24/06/2014 10:44 BST | Updated 24/06/2014 11:59 BST

Social Media Crime Is Apparently Taking Up Half Of Police Reports

Chris Ison/PA Archive
Facebook and Twitter icons as seen on an iPhone5 mobile phone. PRESS ASSOCIATION Photo. Picture date: Tuesday December 10, 2013. Photo credit should read: Chris Ison/PA Wire.

Social media is representing "a real problem" for police, a senior officer has warned as it emerged online crime is taking up "at least half" of front-line policing.

Chief Constable Alex Marshall, head of the College of Policing, said officers – along with member of the public – are struggling to to know "where to draw the line," between petty online insults and actual crime.

In a statement sent to the Huffington Post UK Mr Marshall said the issue was presenting officers with "a challenge."

But he said it's not that social media has created a new class of crime, but that old forms of crime have now changed to reflect that the way that people talk to each other now takes place online.

"As people have moved their shopping online and their communications online, they've also moved their insults, their abuse and their threats online, so many more police investigations are having an online element to them," he said.

About 6,000 officers are now being trained to deal with online offences, he told the BBC.

"I see that it won't be long before pretty much every investigation that the police conduct will have an online element to it," he said.

"It's a real problem for people working on the front line of policing, and they deal with this every day.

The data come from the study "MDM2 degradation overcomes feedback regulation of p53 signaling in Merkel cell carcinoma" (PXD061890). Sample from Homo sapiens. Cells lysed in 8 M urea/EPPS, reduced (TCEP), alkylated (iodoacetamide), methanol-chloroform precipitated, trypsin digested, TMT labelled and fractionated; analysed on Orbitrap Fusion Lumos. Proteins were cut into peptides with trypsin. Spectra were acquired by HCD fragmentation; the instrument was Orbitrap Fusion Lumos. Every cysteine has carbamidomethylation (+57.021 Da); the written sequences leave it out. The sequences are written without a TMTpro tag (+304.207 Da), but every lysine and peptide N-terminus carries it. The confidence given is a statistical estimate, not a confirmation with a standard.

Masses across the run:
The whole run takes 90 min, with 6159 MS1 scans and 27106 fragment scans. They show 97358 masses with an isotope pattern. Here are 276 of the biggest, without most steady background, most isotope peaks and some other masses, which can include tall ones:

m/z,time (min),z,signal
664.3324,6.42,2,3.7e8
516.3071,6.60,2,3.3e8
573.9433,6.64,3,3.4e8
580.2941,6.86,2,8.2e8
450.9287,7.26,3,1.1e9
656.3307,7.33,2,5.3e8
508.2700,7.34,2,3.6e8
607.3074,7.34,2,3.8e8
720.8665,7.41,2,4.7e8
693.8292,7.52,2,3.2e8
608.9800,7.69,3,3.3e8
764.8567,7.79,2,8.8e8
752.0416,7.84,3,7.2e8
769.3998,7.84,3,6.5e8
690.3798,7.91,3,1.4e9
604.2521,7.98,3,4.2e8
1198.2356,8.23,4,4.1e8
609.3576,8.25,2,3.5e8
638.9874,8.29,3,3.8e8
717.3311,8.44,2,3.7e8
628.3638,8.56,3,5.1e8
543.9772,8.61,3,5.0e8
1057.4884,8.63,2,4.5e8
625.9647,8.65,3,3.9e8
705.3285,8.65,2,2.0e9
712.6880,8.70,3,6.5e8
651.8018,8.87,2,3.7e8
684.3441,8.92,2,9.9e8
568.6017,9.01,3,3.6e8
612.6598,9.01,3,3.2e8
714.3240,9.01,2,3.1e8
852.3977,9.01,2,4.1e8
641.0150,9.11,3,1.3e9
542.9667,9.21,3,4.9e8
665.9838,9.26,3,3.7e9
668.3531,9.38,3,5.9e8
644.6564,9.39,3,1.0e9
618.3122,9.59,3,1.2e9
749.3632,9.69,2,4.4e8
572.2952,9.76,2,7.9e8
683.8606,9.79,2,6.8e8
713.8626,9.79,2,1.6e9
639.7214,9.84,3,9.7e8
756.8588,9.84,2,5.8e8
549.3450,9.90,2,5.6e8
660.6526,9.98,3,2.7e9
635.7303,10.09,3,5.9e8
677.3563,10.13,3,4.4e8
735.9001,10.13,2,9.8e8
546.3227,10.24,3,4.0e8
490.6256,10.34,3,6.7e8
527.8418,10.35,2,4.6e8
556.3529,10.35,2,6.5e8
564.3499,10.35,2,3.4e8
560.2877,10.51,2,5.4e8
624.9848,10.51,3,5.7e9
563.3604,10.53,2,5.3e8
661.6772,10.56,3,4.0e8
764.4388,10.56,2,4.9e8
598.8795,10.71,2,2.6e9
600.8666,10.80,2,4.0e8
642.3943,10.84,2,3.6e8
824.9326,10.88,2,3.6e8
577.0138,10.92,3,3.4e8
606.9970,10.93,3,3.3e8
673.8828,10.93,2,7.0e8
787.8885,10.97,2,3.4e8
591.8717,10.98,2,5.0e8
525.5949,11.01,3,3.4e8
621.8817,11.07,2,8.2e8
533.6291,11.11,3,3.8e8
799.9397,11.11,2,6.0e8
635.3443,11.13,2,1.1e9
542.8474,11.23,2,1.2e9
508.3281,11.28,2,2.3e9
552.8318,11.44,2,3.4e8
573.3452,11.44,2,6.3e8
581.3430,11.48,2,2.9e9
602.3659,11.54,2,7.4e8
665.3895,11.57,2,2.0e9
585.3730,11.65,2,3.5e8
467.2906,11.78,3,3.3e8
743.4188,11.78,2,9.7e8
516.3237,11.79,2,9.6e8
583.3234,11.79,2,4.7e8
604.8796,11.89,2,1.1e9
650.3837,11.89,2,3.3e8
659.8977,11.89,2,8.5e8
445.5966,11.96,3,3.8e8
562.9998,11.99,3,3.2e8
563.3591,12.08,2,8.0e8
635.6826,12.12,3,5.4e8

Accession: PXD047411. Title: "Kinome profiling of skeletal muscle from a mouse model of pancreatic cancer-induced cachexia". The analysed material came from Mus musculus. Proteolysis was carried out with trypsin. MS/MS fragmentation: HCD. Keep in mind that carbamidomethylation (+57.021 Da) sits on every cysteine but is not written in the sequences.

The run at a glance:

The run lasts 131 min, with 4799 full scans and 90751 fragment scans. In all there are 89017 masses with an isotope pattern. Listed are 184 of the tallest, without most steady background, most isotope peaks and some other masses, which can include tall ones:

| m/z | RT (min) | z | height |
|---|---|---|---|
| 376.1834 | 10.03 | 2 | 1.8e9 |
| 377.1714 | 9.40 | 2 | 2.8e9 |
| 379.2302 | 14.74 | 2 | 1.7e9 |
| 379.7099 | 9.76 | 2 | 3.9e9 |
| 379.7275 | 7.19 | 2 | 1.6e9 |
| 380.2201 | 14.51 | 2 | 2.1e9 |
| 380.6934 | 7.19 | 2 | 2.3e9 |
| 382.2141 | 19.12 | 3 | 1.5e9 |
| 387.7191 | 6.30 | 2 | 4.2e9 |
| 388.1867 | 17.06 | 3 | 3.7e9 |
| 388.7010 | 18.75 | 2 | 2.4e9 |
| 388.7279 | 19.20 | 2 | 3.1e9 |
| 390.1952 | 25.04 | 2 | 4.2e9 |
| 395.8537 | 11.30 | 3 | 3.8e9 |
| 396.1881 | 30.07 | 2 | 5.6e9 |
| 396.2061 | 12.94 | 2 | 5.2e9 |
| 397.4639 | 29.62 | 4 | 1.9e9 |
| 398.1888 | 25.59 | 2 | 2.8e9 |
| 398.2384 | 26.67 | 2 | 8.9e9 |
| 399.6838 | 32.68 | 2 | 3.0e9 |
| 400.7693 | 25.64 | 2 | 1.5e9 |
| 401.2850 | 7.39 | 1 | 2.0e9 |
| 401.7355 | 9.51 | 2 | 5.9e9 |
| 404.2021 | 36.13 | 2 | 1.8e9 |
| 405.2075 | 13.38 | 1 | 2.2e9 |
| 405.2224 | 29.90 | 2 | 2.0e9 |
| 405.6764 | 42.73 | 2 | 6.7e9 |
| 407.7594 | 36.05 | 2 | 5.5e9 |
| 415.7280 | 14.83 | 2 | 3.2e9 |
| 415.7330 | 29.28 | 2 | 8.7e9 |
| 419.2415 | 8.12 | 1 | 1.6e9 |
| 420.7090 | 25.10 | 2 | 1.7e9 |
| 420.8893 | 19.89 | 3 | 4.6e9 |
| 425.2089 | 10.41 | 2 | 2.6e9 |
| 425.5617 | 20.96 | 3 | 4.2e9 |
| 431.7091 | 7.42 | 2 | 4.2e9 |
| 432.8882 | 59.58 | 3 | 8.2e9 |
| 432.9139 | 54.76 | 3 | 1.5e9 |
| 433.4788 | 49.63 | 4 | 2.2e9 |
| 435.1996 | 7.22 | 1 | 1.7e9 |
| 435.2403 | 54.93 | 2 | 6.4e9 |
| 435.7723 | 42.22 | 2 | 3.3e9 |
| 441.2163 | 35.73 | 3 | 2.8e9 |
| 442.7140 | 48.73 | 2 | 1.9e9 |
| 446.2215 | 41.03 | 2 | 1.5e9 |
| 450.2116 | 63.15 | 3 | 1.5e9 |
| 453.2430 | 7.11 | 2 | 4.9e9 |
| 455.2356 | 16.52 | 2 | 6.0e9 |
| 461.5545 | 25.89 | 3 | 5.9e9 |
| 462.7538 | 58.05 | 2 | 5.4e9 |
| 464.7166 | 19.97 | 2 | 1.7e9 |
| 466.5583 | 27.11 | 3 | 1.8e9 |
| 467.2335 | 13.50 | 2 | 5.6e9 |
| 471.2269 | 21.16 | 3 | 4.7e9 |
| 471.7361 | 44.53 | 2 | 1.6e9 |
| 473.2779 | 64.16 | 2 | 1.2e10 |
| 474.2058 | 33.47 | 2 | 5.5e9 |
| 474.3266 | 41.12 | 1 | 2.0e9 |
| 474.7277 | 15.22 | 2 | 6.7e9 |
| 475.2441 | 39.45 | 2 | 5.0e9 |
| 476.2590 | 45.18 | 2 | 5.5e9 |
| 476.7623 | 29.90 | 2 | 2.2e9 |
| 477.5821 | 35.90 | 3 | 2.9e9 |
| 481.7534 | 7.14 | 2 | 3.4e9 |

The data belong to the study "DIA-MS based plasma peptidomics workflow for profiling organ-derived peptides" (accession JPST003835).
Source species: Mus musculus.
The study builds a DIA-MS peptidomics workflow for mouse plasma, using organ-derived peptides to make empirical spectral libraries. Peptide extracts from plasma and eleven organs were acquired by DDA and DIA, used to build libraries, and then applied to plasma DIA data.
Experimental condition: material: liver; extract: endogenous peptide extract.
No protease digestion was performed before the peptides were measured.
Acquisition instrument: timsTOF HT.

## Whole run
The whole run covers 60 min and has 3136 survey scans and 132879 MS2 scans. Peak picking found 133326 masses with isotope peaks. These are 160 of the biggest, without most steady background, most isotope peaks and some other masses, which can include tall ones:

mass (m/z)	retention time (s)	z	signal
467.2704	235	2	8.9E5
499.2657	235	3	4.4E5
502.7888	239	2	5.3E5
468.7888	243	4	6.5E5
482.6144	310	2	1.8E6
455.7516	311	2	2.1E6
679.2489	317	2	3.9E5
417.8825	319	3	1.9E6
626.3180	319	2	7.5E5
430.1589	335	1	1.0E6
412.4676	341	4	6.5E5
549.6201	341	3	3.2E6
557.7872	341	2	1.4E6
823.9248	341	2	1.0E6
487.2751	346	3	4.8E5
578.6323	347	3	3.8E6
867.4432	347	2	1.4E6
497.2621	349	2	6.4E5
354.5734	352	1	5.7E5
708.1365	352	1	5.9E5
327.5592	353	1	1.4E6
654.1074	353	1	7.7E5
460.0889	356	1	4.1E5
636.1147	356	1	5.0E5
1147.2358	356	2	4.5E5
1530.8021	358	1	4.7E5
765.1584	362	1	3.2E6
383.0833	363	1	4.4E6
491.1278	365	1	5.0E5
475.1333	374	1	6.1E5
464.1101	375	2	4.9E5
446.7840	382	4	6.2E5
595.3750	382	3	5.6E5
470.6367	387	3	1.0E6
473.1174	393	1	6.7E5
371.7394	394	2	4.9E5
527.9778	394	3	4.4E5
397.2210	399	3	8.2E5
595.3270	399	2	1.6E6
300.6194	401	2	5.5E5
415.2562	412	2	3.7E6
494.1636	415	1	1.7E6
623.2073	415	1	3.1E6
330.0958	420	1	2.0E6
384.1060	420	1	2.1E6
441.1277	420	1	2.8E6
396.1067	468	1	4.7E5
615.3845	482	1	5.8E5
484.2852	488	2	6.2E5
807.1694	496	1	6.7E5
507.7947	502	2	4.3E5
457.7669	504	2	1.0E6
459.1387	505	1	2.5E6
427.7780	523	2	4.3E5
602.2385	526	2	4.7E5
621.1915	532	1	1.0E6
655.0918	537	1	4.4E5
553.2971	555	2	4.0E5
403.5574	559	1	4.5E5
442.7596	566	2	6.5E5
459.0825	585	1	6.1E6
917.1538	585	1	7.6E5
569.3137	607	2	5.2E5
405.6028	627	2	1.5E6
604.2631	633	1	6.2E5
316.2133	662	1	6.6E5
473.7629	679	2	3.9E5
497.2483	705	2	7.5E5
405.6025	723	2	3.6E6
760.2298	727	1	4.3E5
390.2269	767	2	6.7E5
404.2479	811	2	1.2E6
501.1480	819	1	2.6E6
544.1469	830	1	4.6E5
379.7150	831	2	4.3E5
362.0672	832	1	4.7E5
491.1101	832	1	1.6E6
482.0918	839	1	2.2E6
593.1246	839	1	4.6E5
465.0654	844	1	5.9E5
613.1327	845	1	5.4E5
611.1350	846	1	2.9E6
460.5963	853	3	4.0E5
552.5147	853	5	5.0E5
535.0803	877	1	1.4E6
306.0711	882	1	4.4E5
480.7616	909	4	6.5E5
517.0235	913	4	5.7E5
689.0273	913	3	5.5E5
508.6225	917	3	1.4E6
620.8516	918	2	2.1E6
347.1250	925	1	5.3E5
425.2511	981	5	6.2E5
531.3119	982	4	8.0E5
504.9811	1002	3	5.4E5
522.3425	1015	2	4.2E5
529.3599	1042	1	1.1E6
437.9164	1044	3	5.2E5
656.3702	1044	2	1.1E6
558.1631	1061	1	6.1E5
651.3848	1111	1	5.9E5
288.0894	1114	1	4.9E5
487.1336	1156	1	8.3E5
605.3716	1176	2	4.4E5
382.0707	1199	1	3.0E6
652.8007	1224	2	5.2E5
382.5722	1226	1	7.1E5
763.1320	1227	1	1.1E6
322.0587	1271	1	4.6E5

He told BBC Radio 4's Law in Action that in a typical day officers expect at least half of their calls to relate to social media, Facebook, Twitter or other forms.

These issues can range from antisocial behaviour or abuse to threats of assault.

Crime Prevention Minister Norman Baker told the Huffington Post that "policing cyberspace is as important as policing the streets.

He added: "All crime reported by a member of the public should be recorded in line with national guidelines – whether it happens online or offline."

But one anonymous officer told the BBC that while there can be serious complaints worthy of investigation, many complaints would not have been not considered crimes before the existence of social media.

He said: "A lot of the time.. it's that whole attitude of, 'I don't know what to do, I'll call the police, they'll sort it out for me.'

"It should be a case of let's be sensible, let's not be friends with that person on Facebook, perhaps contact Facebook first or don't use Facebook. It's common-sense stuff."

Mr Marshall told the Huffington Post that "police officers can't deal with every bit of nonsense or disagreement that occurs on social media and there is a line that needs to be drawn.

"If something is serious and someone is genuinely threatened, at risk or vulnerable that's a serious issue that we need to take on.

"The challenge for officers is to establish what is a criminal act and what is not. Officers dealing with less serious crimes and anti-social behaviour might deal with a dozen calls in a typical day and they tell us that at least half of reports of this type, whether around abuse or threats of assault, may be related to Facebook, Twitter or other forms of social media.

"We need to ensure that officers have the right skills and training to make these judgments so that we direct resources appropriately and protect those who genuinely need our help."